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Careers with the Division of Wildlife

Careers with the Division of Wildlife

The Division of Wildlife is always looking for talented, dedicated people who have a strong interest in fish and wildlife conservation. College or university graduates who have natural sciences degrees such as wildlife management, biology, fisheries, environmental law enforcement or environmental science fill many of our jobs. They must be skilled writers and communicators and enjoy working with the public. Our employees develop wildlife habitat, regulate hunting and fishing, teach children and adults about wildlife and hunter education, research reasons why species decline and how to increase the diversity of our wildlife. We also employ support personnel such as accountants, maintenance repair workers, computer specialists and other talents as needed. Pay varies depending on the skill, education and experience required to do the job.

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See open seasonal positions with the Division of Wildlife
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Education and Preparation

If you are interested in a career in the field of Fish and Wildlife Management/Research or Law Enforcement we recommend the following:

High School

Besides your core courses, try to emphasize courses in the sciences such as biology, chemistry, and math, and in communications including composition and public speaking. Taking advanced courses in these areas is recommended. Participating in natural resource classes and FFA activities is also encouraged.

College

It is not easy to obtain an entry-level position without a college education. Some colleges or universities do not offer a major in wildlife or fisheries management or law enforcement. If such a major is not available at the university of your choice, a major in biology, ecology or zoology with emphasis in mammalogy (the study of mammals), ornithology (the study of birds) or ichthyology (the study of fishes) is helpful.

University vs. Technical School

Most technical schools offer a two-year degree and have courses, which will address most of the entry-level requirements. If you choose to go to a technical school or two-year college, make sure the school is accredited and courses offered are transferable to other colleges and universities.

A Bachelor or Master of Science degree from a university is preferred and offers you better promotional opportunities. This is a minimum if you desire research type positions. Regardless of which educational institution you choose to attend, be a conscientious student. Good grades are important. Jobs in fisheries and wildlife are limited and turnover is low, so prepare to work hard to compete for the few available positions.


Career Opportunities

The Ohio Division of Wildlife offers a diversity of career opportunities.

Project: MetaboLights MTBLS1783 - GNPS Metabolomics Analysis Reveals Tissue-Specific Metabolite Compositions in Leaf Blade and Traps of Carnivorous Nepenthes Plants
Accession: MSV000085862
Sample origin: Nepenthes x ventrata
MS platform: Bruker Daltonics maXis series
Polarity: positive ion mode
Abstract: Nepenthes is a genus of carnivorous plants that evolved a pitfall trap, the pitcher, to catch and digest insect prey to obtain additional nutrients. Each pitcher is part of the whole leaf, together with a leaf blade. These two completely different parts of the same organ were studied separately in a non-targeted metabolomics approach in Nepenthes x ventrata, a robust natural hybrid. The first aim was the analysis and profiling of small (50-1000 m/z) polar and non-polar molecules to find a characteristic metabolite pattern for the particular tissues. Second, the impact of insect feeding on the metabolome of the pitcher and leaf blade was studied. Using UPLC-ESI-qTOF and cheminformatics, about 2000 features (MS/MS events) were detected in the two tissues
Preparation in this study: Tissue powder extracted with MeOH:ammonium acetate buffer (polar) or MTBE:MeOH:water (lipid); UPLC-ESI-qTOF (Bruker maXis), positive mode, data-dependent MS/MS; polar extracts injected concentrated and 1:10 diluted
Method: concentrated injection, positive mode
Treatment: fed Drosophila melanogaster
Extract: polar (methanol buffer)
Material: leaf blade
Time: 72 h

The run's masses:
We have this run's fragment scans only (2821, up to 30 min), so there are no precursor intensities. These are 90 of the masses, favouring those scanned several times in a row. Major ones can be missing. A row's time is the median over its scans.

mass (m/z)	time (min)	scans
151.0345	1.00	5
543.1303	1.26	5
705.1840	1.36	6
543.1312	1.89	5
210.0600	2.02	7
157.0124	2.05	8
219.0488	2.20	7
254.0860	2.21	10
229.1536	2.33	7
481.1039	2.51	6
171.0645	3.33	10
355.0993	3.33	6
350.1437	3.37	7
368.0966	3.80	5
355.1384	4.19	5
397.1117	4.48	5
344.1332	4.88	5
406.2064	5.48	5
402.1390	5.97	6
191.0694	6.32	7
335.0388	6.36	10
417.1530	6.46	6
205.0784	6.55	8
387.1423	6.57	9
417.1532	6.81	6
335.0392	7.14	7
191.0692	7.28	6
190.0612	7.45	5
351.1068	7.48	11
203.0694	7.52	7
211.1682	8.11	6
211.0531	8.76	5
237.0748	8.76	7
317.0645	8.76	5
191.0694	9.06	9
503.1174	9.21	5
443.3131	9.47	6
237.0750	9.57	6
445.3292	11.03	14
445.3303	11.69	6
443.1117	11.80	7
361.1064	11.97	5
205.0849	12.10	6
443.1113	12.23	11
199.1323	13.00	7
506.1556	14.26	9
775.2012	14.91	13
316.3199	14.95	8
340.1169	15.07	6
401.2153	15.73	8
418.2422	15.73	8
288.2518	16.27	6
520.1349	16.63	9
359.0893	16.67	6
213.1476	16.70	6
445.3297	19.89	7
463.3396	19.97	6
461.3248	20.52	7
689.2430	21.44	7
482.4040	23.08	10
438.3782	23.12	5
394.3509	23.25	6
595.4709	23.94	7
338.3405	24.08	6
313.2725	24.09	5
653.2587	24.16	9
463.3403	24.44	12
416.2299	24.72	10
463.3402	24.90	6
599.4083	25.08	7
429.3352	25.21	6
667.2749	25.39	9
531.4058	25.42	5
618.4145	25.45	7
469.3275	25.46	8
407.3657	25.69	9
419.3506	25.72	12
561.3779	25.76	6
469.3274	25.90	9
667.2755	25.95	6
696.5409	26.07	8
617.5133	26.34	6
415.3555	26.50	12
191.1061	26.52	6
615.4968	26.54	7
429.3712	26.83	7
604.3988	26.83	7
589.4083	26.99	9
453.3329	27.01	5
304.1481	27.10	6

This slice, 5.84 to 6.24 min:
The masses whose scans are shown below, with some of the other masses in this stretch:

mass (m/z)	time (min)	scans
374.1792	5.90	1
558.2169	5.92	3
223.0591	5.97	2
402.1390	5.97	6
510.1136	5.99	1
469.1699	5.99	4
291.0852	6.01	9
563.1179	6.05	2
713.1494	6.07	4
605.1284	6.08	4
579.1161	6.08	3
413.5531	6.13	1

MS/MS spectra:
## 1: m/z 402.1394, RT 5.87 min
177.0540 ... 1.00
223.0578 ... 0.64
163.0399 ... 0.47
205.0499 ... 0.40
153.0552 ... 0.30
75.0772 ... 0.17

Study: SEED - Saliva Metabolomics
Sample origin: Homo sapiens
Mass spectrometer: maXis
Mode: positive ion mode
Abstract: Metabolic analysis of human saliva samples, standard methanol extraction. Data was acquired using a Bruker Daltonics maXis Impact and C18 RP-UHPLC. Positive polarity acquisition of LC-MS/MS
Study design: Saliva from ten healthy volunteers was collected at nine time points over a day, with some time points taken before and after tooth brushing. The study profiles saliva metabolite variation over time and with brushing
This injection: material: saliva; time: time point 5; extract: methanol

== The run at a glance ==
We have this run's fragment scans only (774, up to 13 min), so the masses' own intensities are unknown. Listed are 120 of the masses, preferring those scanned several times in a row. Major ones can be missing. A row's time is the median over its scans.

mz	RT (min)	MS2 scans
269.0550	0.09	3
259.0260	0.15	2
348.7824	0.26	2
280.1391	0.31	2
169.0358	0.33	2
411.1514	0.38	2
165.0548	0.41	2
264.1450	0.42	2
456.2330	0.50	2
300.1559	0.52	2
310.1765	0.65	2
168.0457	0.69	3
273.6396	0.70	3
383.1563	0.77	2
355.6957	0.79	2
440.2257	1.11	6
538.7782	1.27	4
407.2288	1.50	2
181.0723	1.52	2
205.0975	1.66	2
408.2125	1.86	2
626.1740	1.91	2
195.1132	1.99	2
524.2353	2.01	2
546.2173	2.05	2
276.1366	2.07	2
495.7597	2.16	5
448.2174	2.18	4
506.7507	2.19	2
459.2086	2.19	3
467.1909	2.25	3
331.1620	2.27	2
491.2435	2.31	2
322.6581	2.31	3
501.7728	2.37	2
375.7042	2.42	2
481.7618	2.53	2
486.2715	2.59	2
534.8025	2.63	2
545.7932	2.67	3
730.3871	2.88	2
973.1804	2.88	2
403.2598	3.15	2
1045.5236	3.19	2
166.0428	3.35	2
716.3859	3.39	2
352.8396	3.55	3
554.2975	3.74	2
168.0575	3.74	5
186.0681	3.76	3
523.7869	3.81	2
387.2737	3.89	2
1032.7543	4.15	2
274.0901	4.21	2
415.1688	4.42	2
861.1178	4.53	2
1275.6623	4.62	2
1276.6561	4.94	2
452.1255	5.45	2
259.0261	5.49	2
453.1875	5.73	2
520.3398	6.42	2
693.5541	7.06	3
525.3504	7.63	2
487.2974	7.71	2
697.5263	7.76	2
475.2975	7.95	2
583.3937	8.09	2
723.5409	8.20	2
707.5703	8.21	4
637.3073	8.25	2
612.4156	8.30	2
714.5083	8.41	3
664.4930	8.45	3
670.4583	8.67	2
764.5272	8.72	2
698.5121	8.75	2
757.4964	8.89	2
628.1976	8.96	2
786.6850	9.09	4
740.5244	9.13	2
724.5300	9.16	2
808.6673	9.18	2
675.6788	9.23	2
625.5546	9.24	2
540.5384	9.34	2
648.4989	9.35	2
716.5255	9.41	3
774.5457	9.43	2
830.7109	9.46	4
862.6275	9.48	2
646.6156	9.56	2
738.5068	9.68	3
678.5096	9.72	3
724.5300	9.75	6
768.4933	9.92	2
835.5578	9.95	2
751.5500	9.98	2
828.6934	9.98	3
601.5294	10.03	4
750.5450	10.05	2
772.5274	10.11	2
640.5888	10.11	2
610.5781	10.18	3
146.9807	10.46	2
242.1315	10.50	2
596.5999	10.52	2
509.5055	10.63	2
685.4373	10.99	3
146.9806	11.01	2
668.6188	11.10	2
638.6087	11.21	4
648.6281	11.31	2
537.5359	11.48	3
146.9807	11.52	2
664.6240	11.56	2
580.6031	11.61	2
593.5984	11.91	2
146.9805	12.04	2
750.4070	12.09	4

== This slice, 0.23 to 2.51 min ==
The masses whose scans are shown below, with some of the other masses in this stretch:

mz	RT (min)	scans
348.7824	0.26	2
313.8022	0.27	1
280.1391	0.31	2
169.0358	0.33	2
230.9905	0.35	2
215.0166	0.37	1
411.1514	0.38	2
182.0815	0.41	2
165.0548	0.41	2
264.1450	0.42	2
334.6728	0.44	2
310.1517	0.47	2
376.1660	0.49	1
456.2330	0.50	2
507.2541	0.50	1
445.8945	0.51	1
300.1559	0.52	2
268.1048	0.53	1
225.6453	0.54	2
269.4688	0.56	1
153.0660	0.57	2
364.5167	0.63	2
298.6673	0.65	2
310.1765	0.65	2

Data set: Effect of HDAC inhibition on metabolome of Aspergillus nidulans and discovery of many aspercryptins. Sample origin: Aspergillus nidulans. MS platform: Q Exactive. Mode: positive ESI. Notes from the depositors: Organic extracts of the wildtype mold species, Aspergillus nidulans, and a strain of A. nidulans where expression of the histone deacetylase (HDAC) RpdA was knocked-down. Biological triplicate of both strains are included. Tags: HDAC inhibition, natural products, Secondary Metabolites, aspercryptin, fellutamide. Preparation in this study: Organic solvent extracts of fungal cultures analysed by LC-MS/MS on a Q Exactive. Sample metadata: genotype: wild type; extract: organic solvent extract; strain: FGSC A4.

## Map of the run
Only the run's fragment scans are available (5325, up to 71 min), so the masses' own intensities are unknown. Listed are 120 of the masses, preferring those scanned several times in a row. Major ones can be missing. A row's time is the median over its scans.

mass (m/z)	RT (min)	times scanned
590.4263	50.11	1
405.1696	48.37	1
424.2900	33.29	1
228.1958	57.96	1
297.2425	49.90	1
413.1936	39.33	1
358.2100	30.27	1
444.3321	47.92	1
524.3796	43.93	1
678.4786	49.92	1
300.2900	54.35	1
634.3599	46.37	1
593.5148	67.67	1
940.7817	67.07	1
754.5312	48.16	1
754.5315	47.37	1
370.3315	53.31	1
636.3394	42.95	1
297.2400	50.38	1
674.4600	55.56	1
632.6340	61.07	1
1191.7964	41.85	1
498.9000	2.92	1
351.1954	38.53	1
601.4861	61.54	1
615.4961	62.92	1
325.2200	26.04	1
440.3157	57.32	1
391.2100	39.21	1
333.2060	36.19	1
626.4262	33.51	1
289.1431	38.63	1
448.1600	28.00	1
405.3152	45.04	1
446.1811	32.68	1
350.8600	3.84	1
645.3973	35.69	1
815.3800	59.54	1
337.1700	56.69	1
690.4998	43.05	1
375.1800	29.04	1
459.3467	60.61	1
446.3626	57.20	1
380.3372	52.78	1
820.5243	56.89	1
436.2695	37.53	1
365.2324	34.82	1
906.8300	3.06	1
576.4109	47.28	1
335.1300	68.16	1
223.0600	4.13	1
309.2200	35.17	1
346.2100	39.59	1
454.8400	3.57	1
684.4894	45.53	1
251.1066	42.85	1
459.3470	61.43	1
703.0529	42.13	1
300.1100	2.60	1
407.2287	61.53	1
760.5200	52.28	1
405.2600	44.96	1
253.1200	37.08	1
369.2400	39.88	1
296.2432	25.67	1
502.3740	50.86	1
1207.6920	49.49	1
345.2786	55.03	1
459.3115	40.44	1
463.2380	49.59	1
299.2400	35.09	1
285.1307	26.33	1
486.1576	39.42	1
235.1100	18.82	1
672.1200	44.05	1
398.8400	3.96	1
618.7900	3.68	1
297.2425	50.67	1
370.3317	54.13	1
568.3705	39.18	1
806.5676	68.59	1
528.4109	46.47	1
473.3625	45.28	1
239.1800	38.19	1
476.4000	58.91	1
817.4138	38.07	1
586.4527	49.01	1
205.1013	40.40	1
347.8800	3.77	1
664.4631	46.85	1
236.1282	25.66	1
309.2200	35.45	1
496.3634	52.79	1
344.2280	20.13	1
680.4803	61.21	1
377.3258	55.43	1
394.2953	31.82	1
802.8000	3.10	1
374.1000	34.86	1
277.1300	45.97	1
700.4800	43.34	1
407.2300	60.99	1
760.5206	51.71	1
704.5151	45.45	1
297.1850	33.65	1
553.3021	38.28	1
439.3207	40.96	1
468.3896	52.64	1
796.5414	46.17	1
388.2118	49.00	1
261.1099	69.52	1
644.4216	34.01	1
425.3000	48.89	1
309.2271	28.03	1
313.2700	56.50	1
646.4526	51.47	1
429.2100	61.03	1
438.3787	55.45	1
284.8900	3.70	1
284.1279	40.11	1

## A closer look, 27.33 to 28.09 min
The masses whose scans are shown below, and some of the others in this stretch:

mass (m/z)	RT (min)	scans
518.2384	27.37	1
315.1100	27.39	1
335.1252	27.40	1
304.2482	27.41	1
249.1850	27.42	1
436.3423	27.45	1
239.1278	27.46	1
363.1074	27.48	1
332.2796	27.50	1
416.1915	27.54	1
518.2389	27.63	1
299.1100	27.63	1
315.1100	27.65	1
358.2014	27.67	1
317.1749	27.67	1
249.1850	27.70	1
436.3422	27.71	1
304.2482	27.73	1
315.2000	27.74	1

Fish Management and Research

Fisheries Biology Supervisor
Fisheries Biologist I & II
Fish Management Supervisor
Fish Management Unit Leader
Fish Management Technician
Fish Hatchery Superintendent
Fish Hatchery Coordinator
Natural Resources Worker

Management

The Division of Wildlife manages the fisheries of 124,000 acres of inland water, 7,000 miles of streams, 2 ¼ million acres of Lake Erie, and Ohio’s portion of 481 miles of the Ohio River. For the benefit of approximately two million anglers and other resource users, the Division manages water areas by improving spawning habitat, installing fish attractors, stocking, implementing fishing regulations, and incorporating structural features to improve fish habitat. Management also includes monitoring fish populations and angler harvest by conducting electro fishing, netting, and creel censuses. An important service to anglers is the construction and maintenance of facilities such as shoreline fishing areas and boat ramps at piers and parking areas. Efforts are continuing to make these and other facilities available to persons with mobility disabilities. Providing fisheries information to the public through publications, clinics, and personal contact is an important aspect of serving Ohio’s anglers.

To maintain a variety of fishing opportunities in Ohio, the Division operates six hatcheries, which annually propagate up to 30 million fish. Some of the primary species produced are walleye, saugeye, channel catfish, hybrid striped bass, muskellunge, and rainbow trout.

Research

The Division conducts research on Ohio’s inland lakes and streams and the Ohio River to develop management practices that will improve the fisheries of these waters. The fisheries of Lake Erie are monitored constantly, in cooperation with the other Lake Erie states and the province of Ontario, as a basis for developing management programs for this heavily fished body of water.

Information and Education

Wildlife Communication Coordinator
Wildlife Communication Specialist
Wildlife Program Manager